Young Republicans and Democrats…by default

5th grade students viewed a recap of the presidential debate via CNN Student News.

I’m a part time 5th grade reading tutor/teacher’s assistant at an elementary school. I saw something very interesting today at work. I was grading papers and the teacher called everyone’s attention to the front. So I stopped what I was doing and decided to check this video that she was setting up. On the projector I saw CNN Students News. Of course, I really got interested since I’m a Broadcasting major. I thought the kids were going to see students/interns doing their thing at CNN, but I saw something instead. It was actually coverage from last night presidential debate between President Barak Obama and Governor Mitt Romney.

The enthusiast news person highlighted some of the topics they covered and even showed some clips from last night’s debate. I’m thinking, “Do these kids know what’s really going on besides America trying to decide who will be our President for the next four years?” We’re a few minutes into the video and I’m scanning the room for glazed over faces of boredom and random doodling at their desks, but all 21 pairs of eyes were glued to that screen up front. Here’s what really got my attention though. As the clips are shown, one guy would come up on the screen and I heard some cheers and even saw some fist pumps. Then the other guy would pop on the screen talking and I saw thumbs down and even heard, “LIAR!” I thought, “Wow. Now that sounds familiar, but among kids???”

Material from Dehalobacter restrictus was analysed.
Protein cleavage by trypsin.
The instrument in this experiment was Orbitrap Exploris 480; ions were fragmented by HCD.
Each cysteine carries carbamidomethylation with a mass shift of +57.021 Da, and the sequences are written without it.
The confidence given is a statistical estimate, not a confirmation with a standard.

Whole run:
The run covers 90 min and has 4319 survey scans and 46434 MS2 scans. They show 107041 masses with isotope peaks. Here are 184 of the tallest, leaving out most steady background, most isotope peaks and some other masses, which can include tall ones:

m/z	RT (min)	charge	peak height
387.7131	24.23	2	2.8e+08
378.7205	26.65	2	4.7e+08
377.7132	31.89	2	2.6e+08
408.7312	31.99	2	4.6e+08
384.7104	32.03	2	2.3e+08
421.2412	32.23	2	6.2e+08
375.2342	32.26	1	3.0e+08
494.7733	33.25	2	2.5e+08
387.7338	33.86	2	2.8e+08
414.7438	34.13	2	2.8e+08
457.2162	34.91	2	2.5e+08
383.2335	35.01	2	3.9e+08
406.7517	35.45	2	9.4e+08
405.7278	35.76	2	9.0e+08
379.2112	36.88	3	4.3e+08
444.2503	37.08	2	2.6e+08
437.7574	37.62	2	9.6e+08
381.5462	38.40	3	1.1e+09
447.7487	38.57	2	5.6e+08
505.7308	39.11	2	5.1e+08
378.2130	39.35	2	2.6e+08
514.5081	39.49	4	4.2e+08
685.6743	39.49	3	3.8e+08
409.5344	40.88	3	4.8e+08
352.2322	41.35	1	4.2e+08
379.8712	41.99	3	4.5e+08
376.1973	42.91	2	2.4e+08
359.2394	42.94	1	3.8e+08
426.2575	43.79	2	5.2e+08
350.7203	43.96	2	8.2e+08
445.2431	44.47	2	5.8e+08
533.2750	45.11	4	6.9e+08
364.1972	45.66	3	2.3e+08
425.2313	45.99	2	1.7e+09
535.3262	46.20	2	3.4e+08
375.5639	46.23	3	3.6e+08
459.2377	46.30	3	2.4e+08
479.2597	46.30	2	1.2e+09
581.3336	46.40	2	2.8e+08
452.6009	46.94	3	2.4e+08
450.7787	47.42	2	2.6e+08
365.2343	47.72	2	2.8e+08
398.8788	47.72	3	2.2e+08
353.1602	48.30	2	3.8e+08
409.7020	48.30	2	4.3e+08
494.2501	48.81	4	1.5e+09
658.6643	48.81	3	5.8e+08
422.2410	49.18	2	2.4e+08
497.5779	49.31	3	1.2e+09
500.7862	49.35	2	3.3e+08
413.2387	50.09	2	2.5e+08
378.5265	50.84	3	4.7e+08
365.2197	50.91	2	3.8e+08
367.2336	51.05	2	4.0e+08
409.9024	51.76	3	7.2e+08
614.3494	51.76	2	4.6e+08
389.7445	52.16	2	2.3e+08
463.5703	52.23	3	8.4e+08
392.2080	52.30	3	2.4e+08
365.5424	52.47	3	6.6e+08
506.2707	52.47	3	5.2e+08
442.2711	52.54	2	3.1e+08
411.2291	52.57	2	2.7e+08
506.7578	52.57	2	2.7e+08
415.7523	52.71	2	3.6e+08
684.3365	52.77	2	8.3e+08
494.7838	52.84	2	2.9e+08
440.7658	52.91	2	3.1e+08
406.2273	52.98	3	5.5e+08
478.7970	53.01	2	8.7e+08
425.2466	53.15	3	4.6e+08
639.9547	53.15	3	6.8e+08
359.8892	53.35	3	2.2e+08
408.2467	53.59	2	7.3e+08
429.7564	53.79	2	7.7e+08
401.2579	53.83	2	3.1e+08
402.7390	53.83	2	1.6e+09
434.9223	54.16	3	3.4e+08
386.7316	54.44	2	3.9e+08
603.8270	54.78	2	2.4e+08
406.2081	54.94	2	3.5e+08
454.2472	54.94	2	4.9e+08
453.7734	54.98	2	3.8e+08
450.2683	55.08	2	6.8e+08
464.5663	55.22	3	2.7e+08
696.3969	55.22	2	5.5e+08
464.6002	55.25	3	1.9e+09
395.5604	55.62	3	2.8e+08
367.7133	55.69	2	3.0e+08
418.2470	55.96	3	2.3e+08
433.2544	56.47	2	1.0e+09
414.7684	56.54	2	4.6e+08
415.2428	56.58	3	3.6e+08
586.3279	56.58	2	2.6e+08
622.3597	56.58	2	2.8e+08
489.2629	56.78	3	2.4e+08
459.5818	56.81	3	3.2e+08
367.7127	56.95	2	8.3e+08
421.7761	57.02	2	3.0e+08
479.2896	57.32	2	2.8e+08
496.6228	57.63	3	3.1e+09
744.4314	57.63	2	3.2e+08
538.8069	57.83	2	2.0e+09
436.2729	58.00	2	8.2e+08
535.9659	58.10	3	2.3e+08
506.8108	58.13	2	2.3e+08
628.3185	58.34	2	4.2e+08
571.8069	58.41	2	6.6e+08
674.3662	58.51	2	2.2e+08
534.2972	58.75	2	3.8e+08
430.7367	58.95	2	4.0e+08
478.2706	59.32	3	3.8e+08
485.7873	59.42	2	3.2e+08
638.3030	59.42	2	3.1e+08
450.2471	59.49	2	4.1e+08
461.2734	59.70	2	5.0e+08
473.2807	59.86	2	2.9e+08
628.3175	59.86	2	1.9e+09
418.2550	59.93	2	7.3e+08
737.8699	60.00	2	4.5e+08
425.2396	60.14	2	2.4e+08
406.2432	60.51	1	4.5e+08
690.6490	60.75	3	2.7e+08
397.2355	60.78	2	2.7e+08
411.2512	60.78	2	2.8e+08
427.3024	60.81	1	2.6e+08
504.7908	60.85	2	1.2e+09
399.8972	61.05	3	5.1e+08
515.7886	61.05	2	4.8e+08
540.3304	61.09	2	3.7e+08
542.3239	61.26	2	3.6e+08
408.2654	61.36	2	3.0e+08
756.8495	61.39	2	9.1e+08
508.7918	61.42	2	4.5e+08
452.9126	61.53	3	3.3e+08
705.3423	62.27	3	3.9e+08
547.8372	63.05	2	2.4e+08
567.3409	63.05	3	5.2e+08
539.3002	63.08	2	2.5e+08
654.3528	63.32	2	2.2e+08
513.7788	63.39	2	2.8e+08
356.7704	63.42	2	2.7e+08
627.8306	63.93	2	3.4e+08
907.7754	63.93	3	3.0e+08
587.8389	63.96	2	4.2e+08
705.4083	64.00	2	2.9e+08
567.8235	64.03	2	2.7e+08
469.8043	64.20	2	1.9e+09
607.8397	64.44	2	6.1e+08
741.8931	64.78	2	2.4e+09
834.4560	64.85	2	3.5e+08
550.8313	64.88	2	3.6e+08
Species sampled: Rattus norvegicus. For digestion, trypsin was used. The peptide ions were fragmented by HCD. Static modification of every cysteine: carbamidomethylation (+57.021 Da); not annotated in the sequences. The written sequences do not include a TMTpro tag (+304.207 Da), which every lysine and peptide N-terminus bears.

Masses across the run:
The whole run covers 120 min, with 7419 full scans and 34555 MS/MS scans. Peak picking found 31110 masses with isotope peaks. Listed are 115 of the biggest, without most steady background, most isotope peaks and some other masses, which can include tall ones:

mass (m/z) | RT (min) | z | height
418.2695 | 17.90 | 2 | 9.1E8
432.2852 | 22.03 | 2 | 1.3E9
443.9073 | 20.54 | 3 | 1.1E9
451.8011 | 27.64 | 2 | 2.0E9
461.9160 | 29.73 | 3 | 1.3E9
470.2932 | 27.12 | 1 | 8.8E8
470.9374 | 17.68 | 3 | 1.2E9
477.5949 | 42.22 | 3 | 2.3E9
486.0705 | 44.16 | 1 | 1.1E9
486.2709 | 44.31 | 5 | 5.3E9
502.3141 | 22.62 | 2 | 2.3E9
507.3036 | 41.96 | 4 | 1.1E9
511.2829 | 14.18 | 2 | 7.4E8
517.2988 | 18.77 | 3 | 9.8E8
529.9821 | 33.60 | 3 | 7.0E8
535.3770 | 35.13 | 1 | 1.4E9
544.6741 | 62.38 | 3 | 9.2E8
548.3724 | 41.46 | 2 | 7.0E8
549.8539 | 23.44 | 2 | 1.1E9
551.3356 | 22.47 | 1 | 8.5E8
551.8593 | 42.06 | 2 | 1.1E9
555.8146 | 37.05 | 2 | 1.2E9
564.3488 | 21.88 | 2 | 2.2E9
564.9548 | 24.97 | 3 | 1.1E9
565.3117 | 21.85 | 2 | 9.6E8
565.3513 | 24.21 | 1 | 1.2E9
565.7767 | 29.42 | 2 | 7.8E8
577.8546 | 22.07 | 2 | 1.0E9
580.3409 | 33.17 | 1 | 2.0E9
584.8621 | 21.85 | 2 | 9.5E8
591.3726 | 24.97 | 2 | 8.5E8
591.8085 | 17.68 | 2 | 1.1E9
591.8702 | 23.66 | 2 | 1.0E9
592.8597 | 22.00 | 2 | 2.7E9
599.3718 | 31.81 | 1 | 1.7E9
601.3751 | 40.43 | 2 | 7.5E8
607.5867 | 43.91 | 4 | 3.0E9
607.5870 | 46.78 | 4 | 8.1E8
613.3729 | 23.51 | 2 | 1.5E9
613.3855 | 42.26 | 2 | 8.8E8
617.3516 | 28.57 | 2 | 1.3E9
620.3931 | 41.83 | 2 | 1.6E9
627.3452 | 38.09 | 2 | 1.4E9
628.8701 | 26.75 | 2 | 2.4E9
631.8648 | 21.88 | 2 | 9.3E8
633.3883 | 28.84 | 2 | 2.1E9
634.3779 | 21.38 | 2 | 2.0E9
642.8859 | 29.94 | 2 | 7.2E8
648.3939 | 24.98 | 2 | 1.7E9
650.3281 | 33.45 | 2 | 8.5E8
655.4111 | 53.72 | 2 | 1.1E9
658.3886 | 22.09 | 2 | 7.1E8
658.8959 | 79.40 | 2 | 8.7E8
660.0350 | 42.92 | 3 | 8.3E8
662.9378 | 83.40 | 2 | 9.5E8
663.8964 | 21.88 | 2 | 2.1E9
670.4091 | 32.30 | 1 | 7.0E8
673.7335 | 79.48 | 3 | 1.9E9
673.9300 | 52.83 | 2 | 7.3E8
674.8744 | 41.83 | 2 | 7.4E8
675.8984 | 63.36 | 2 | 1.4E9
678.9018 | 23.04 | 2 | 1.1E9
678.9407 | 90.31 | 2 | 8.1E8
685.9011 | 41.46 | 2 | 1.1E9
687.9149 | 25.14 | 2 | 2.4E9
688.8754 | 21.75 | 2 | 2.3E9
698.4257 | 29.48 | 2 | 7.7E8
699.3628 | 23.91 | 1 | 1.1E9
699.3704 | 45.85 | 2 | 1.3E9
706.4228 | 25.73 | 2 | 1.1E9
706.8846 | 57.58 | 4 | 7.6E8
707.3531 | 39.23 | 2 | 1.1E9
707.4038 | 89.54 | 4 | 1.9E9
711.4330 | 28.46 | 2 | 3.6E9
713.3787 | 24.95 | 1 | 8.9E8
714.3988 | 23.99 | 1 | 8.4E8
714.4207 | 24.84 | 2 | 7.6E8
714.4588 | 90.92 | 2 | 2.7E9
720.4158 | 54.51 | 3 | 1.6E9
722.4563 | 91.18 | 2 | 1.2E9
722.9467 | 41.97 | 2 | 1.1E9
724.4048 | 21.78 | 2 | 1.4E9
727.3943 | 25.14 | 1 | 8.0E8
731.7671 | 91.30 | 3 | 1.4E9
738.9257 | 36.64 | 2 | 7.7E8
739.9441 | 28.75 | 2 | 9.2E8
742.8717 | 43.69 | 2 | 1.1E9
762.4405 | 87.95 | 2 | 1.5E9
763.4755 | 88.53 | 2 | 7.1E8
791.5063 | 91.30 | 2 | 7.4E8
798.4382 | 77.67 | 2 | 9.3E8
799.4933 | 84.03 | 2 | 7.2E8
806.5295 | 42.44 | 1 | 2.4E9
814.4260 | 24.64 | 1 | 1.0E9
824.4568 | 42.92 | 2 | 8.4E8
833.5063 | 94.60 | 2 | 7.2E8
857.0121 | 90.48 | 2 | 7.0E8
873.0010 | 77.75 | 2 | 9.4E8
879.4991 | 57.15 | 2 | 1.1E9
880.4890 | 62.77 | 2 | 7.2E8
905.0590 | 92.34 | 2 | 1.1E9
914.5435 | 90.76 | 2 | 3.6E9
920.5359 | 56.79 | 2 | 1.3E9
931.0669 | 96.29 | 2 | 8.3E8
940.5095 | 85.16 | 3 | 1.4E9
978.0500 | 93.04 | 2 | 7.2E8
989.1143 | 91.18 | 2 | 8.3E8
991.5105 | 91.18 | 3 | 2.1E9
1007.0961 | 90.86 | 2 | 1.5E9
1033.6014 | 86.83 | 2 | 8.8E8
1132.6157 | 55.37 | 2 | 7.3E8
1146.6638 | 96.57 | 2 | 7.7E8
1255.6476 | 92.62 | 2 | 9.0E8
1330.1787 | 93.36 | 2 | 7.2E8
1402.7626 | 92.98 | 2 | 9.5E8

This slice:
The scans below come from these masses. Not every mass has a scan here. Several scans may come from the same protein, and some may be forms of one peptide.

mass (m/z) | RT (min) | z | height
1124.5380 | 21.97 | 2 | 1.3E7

Biases are easily formed especially among children. However, in a situation like this, I really hope these kids are asking questions at home and getting the facts…I hope. I think it’s wonderful that they are interested in the political process. But what I saw today seemed to be mimicking of what they see and hear at home. Would it be too much to explain to them what’s really going on without overwhelming them? I mean afterall, they are in the process of learning about colonies and which wars formed America.

One of the kids asked me who I’m going to vote for and at first I was going to keep it to myself, but I told him and he gave me a 5th grader approved nod and fist pump to match. His classmate sitting next to him just kinda shrugged his shoulders.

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